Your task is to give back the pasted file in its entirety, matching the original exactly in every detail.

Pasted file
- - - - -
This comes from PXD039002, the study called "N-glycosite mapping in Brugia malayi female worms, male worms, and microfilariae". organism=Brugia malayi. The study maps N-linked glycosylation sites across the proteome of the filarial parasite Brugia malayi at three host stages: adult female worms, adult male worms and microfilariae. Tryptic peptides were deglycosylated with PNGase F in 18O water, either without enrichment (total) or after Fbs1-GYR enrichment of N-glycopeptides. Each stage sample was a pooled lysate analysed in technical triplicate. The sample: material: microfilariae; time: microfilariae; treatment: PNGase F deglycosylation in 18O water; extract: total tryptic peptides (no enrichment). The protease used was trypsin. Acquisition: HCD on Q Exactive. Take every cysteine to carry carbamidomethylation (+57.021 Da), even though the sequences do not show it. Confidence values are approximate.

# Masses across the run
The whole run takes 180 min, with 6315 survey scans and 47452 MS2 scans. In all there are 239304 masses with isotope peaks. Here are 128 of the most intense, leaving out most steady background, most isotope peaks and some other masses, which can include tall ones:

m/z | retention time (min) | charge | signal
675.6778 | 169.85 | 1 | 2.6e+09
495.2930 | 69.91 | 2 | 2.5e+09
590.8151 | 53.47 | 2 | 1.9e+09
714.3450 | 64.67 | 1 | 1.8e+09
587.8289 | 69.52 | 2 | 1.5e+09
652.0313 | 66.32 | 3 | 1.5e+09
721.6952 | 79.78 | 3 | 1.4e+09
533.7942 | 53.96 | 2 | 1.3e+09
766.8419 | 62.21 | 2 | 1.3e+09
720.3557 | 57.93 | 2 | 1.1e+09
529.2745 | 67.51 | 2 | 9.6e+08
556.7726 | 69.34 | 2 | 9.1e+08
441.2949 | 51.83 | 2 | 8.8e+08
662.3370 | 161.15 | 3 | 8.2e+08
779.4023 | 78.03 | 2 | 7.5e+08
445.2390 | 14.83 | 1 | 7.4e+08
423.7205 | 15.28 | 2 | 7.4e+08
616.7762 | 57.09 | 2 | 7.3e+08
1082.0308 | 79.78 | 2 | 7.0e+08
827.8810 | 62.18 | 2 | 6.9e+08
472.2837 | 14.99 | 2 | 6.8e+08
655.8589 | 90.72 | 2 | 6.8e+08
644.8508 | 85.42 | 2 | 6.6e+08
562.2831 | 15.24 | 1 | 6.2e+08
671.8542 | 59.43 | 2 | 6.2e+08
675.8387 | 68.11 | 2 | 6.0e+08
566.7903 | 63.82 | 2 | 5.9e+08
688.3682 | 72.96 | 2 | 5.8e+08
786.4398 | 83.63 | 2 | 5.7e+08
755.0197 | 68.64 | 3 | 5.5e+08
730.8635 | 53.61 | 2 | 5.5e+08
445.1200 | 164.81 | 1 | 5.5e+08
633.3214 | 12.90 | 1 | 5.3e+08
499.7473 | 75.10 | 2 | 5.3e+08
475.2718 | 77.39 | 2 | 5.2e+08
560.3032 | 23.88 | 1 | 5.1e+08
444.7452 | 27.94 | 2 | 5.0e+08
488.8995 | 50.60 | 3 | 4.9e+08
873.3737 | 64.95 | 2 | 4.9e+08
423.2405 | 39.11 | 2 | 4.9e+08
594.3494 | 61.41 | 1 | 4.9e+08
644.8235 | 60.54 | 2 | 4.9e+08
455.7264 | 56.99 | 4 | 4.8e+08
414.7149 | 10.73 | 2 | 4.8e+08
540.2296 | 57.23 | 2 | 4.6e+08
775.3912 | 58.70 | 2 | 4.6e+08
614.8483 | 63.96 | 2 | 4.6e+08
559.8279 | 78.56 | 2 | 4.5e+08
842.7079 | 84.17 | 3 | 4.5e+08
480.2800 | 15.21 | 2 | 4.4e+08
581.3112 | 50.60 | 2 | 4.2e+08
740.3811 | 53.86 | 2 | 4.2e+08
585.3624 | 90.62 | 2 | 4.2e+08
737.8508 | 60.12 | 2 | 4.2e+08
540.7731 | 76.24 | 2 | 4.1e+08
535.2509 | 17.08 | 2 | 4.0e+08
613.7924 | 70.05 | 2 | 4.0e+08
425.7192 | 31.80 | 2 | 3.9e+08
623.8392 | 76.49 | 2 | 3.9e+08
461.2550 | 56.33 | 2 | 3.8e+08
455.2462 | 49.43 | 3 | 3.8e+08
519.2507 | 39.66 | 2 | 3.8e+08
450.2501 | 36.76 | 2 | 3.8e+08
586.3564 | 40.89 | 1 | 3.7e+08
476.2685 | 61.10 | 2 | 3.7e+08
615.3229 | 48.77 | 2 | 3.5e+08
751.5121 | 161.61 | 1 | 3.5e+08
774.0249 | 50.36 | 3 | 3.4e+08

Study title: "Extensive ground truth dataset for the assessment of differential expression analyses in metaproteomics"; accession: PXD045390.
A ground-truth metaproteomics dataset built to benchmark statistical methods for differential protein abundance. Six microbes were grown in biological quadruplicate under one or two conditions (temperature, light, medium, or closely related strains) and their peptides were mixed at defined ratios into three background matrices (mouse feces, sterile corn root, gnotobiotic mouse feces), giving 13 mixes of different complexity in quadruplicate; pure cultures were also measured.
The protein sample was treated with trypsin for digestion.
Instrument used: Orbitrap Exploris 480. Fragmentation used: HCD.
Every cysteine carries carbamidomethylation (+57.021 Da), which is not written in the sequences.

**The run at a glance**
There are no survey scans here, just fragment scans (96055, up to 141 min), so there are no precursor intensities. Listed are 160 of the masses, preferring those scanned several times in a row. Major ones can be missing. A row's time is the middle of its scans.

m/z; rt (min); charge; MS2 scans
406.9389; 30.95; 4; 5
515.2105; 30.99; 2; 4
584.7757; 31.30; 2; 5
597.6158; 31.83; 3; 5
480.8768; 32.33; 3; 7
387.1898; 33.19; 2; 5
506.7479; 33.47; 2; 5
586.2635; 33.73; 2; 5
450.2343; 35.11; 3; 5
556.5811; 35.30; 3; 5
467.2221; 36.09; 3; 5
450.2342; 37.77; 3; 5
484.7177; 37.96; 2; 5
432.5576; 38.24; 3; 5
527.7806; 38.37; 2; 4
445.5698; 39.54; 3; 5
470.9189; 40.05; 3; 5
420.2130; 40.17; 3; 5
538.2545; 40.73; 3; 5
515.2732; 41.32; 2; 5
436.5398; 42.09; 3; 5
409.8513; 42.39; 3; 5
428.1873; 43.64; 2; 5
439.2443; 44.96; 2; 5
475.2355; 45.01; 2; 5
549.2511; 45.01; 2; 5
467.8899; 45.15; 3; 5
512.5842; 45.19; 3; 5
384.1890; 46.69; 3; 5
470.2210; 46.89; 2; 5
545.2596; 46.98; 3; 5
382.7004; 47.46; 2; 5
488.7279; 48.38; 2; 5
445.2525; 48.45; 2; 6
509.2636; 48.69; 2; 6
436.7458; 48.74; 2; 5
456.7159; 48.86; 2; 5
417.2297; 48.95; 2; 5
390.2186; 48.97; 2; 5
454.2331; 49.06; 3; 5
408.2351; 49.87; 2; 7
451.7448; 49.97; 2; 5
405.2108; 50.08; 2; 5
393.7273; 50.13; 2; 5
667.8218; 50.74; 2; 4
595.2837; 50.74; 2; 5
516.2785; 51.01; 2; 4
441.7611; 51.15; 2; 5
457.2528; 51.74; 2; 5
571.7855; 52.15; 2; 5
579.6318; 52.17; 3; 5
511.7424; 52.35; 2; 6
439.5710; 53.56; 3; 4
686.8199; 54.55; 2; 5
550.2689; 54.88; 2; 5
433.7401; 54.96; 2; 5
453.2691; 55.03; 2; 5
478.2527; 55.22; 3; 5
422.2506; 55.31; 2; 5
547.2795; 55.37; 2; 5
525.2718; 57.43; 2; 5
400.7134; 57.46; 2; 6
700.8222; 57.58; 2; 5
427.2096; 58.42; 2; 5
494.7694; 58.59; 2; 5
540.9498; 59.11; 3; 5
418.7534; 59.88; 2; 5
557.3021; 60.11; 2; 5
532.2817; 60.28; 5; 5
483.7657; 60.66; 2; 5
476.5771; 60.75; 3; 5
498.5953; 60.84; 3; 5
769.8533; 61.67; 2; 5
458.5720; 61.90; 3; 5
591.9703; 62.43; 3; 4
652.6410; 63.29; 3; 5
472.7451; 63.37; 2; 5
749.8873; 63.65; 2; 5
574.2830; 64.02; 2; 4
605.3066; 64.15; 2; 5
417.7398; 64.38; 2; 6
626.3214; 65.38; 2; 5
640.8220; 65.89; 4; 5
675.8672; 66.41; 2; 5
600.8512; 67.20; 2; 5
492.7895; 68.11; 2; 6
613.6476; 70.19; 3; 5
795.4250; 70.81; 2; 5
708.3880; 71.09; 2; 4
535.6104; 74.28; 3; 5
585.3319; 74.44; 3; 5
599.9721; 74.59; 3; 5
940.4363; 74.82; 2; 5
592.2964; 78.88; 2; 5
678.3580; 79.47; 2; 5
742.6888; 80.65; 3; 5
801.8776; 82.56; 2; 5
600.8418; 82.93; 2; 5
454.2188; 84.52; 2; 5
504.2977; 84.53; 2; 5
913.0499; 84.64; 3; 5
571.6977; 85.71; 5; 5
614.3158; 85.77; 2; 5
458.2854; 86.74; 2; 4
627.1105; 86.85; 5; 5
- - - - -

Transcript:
This comes from PXD039002, the study called "N-glycosite mapping in Brugia malayi female worms, male worms, and microfilariae". organism=Brugia malayi. The study maps N-linked glycosylation sites across the proteome of the filarial parasite Brugia malayi at three host stages: adult female worms, adult male worms and microfilariae. Tryptic peptides were deglycosylated with PNGase F in 18O water, either without enrichment (total) or after Fbs1-GYR enrichment of N-glycopeptides. Each stage sample was a pooled lysate analysed in technical triplicate. The sample: material: microfilariae; time: microfilariae; treatment: PNGase F deglycosylation in 18O water; extract: total tryptic peptides (no enrichment). The protease used was trypsin. Acquisition: HCD on Q Exactive. Take every cysteine to carry carbamidomethylation (+57.021 Da), even though the sequences do not show it. Confidence values are approximate.

# Masses across the run
The whole run takes 180 min, with 6315 survey scans and 47452 MS2 scans. In all there are 239304 masses with isotope peaks. Here are 128 of the most intense, leaving out most steady background, most isotope peaks and some other masses, which can include tall ones:

m/z | retention time (min) | charge | signal
675.6778 | 169.85 | 1 | 2.6e+09
495.2930 | 69.91 | 2 | 2.5e+09
590.8151 | 53.47 | 2 | 1.9e+09
714.3450 | 64.67 | 1 | 1.8e+09
587.8289 | 69.52 | 2 | 1.5e+09
652.0313 | 66.32 | 3 | 1.5e+09
721.6952 | 79.78 | 3 | 1.4e+09
533.7942 | 53.96 | 2 | 1.3e+09
766.8419 | 62.21 | 2 | 1.3e+09
720.3557 | 57.93 | 2 | 1.1e+09
529.2745 | 67.51 | 2 | 9.6e+08
556.7726 | 69.34 | 2 | 9.1e+08
441.2949 | 51.83 | 2 | 8.8e+08
662.3370 | 161.15 | 3 | 8.2e+08
779.4023 | 78.03 | 2 | 7.5e+08
445.2390 | 14.83 | 1 | 7.4e+08
423.7205 | 15.28 | 2 | 7.4e+08
616.7762 | 57.09 | 2 | 7.3e+08
1082.0308 | 79.78 | 2 | 7.0e+08
827.8810 | 62.18 | 2 | 6.9e+08
472.2837 | 14.99 | 2 | 6.8e+08
655.8589 | 90.72 | 2 | 6.8e+08
644.8508 | 85.42 | 2 | 6.6e+08
562.2831 | 15.24 | 1 | 6.2e+08
671.8542 | 59.43 | 2 | 6.2e+08
675.8387 | 68.11 | 2 | 6.0e+08
566.7903 | 63.82 | 2 | 5.9e+08
688.3682 | 72.96 | 2 | 5.8e+08
786.4398 | 83.63 | 2 | 5.7e+08
755.0197 | 68.64 | 3 | 5.5e+08
730.8635 | 53.61 | 2 | 5.5e+08
445.1200 | 164.81 | 1 | 5.5e+08
633.3214 | 12.90 | 1 | 5.3e+08
499.7473 | 75.10 | 2 | 5.3e+08
475.2718 | 77.39 | 2 | 5.2e+08
560.3032 | 23.88 | 1 | 5.1e+08
444.7452 | 27.94 | 2 | 5.0e+08
488.8995 | 50.60 | 3 | 4.9e+08
873.3737 | 64.95 | 2 | 4.9e+08
423.2405 | 39.11 | 2 | 4.9e+08
594.3494 | 61.41 | 1 | 4.9e+08
644.8235 | 60.54 | 2 | 4.9e+08
455.7264 | 56.99 | 4 | 4.8e+08
414.7149 | 10.73 | 2 | 4.8e+08
540.2296 | 57.23 | 2 | 4.6e+08
775.3912 | 58.70 | 2 | 4.6e+08
614.8483 | 63.96 | 2 | 4.6e+08
559.8279 | 78.56 | 2 | 4.5e+08
842.7079 | 84.17 | 3 | 4.5e+08
480.2800 | 15.21 | 2 | 4.4e+08
581.3112 | 50.60 | 2 | 4.2e+08
740.3811 | 53.86 | 2 | 4.2e+08
585.3624 | 90.62 | 2 | 4.2e+08
737.8508 | 60.12 | 2 | 4.2e+08
540.7731 | 76.24 | 2 | 4.1e+08
535.2509 | 17.08 | 2 | 4.0e+08
613.7924 | 70.05 | 2 | 4.0e+08
425.7192 | 31.80 | 2 | 3.9e+08
623.8392 | 76.49 | 2 | 3.9e+08
461.2550 | 56.33 | 2 | 3.8e+08
455.2462 | 49.43 | 3 | 3.8e+08
519.2507 | 39.66 | 2 | 3.8e+08
450.2501 | 36.76 | 2 | 3.8e+08
586.3564 | 40.89 | 1 | 3.7e+08
476.2685 | 61.10 | 2 | 3.7e+08
615.3229 | 48.77 | 2 | 3.5e+08
751.5121 | 161.61 | 1 | 3.5e+08
774.0249 | 50.36 | 3 | 3.4e+08

Study title: "Extensive ground truth dataset for the assessment of differential expression analyses in metaproteomics"; accession: PXD045390.
A ground-truth metaproteomics dataset built to benchmark statistical methods for differential protein abundance. Six microbes were grown in biological quadruplicate under one or two conditions (temperature, light, medium, or closely related strains) and their peptides were mixed at defined ratios into three background matrices (mouse feces, sterile corn root, gnotobiotic mouse feces), giving 13 mixes of different complexity in quadruplicate; pure cultures were also measured.
The protein sample was treated with trypsin for digestion.
Instrument used: Orbitrap Exploris 480. Fragmentation used: HCD.
Every cysteine carries carbamidomethylation (+57.021 Da), which is not written in the sequences.

**The run at a glance**
There are no survey scans here, just fragment scans (96055, up to 141 min), so there are no precursor intensities. Listed are 160 of the masses, preferring those scanned several times in a row. Major ones can be missing. A row's time is the middle of its scans.

m/z; rt (min); charge; MS2 scans
406.9389; 30.95; 4; 5
515.2105; 30.99; 2; 4
584.7757; 31.30; 2; 5
597.6158; 31.83; 3; 5
480.8768; 32.33; 3; 7
387.1898; 33.19; 2; 5
506.7479; 33.47; 2; 5
586.2635; 33.73; 2; 5
450.2343; 35.11; 3; 5
556.5811; 35.30; 3; 5
467.2221; 36.09; 3; 5
450.2342; 37.77; 3; 5
484.7177; 37.96; 2; 5
432.5576; 38.24; 3; 5
527.7806; 38.37; 2; 4
445.5698; 39.54; 3; 5
470.9189; 40.05; 3; 5
420.2130; 40.17; 3; 5
538.2545; 40.73; 3; 5
515.2732; 41.32; 2; 5
436.5398; 42.09; 3; 5
409.8513; 42.39; 3; 5
428.1873; 43.64; 2; 5
439.2443; 44.96; 2; 5
475.2355; 45.01; 2; 5
549.2511; 45.01; 2; 5
467.8899; 45.15; 3; 5
512.5842; 45.19; 3; 5
384.1890; 46.69; 3; 5
470.2210; 46.89; 2; 5
545.2596; 46.98; 3; 5
382.7004; 47.46; 2; 5
488.7279; 48.38; 2; 5
445.2525; 48.45; 2; 6
509.2636; 48.69; 2; 6
436.7458; 48.74; 2; 5
456.7159; 48.86; 2; 5
417.2297; 48.95; 2; 5
390.2186; 48.97; 2; 5
454.2331; 49.06; 3; 5
408.2351; 49.87; 2; 7
451.7448; 49.97; 2; 5
405.2108; 50.08; 2; 5
393.7273; 50.13; 2; 5
667.8218; 50.74; 2; 4
595.2837; 50.74; 2; 5
516.2785; 51.01; 2; 4
441.7611; 51.15; 2; 5
457.2528; 51.74; 2; 5
571.7855; 52.15; 2; 5
579.6318; 52.17; 3; 5
511.7424; 52.35; 2; 6
439.5710; 53.56; 3; 4
686.8199; 54.55; 2; 5
550.2689; 54.88; 2; 5
433.7401; 54.96; 2; 5
453.2691; 55.03; 2; 5
478.2527; 55.22; 3; 5
422.2506; 55.31; 2; 5
547.2795; 55.37; 2; 5
525.2718; 57.43; 2; 5
400.7134; 57.46; 2; 6
700.8222; 57.58; 2; 5
427.2096; 58.42; 2; 5
494.7694; 58.59; 2; 5
540.9498; 59.11; 3; 5
418.7534; 59.88; 2; 5
557.3021; 60.11; 2; 5
532.2817; 60.28; 5; 5
483.7657; 60.66; 2; 5
476.5771; 60.75; 3; 5
498.5953; 60.84; 3; 5
769.8533; 61.67; 2; 5
458.5720; 61.90; 3; 5
591.9703; 62.43; 3; 4
652.6410; 63.29; 3; 5
472.7451; 63.37; 2; 5
749.8873; 63.65; 2; 5
574.2830; 64.02; 2; 4
605.3066; 64.15; 2; 5
417.7398; 64.38; 2; 6
626.3214; 65.38; 2; 5
640.8220; 65.89; 4; 5
675.8672; 66.41; 2; 5
600.8512; 67.20; 2; 5
492.7895; 68.11; 2; 6
613.6476; 70.19; 3; 5
795.4250; 70.81; 2; 5
708.3880; 71.09; 2; 4
535.6104; 74.28; 3; 5
585.3319; 74.44; 3; 5
599.9721; 74.59; 3; 5
940.4363; 74.82; 2; 5
592.2964; 78.88; 2; 5
678.3580; 79.47; 2; 5
742.6888; 80.65; 3; 5
801.8776; 82.56; 2; 5
600.8418; 82.93; 2; 5
454.2188; 84.52; 2; 5
504.2977; 84.53; 2; 5
913.0499; 84.64; 3; 5
571.6977; 85.71; 5; 5
614.3158; 85.77; 2; 5
458.2854; 86.74; 2; 4
627.1105; 86.85; 5; 5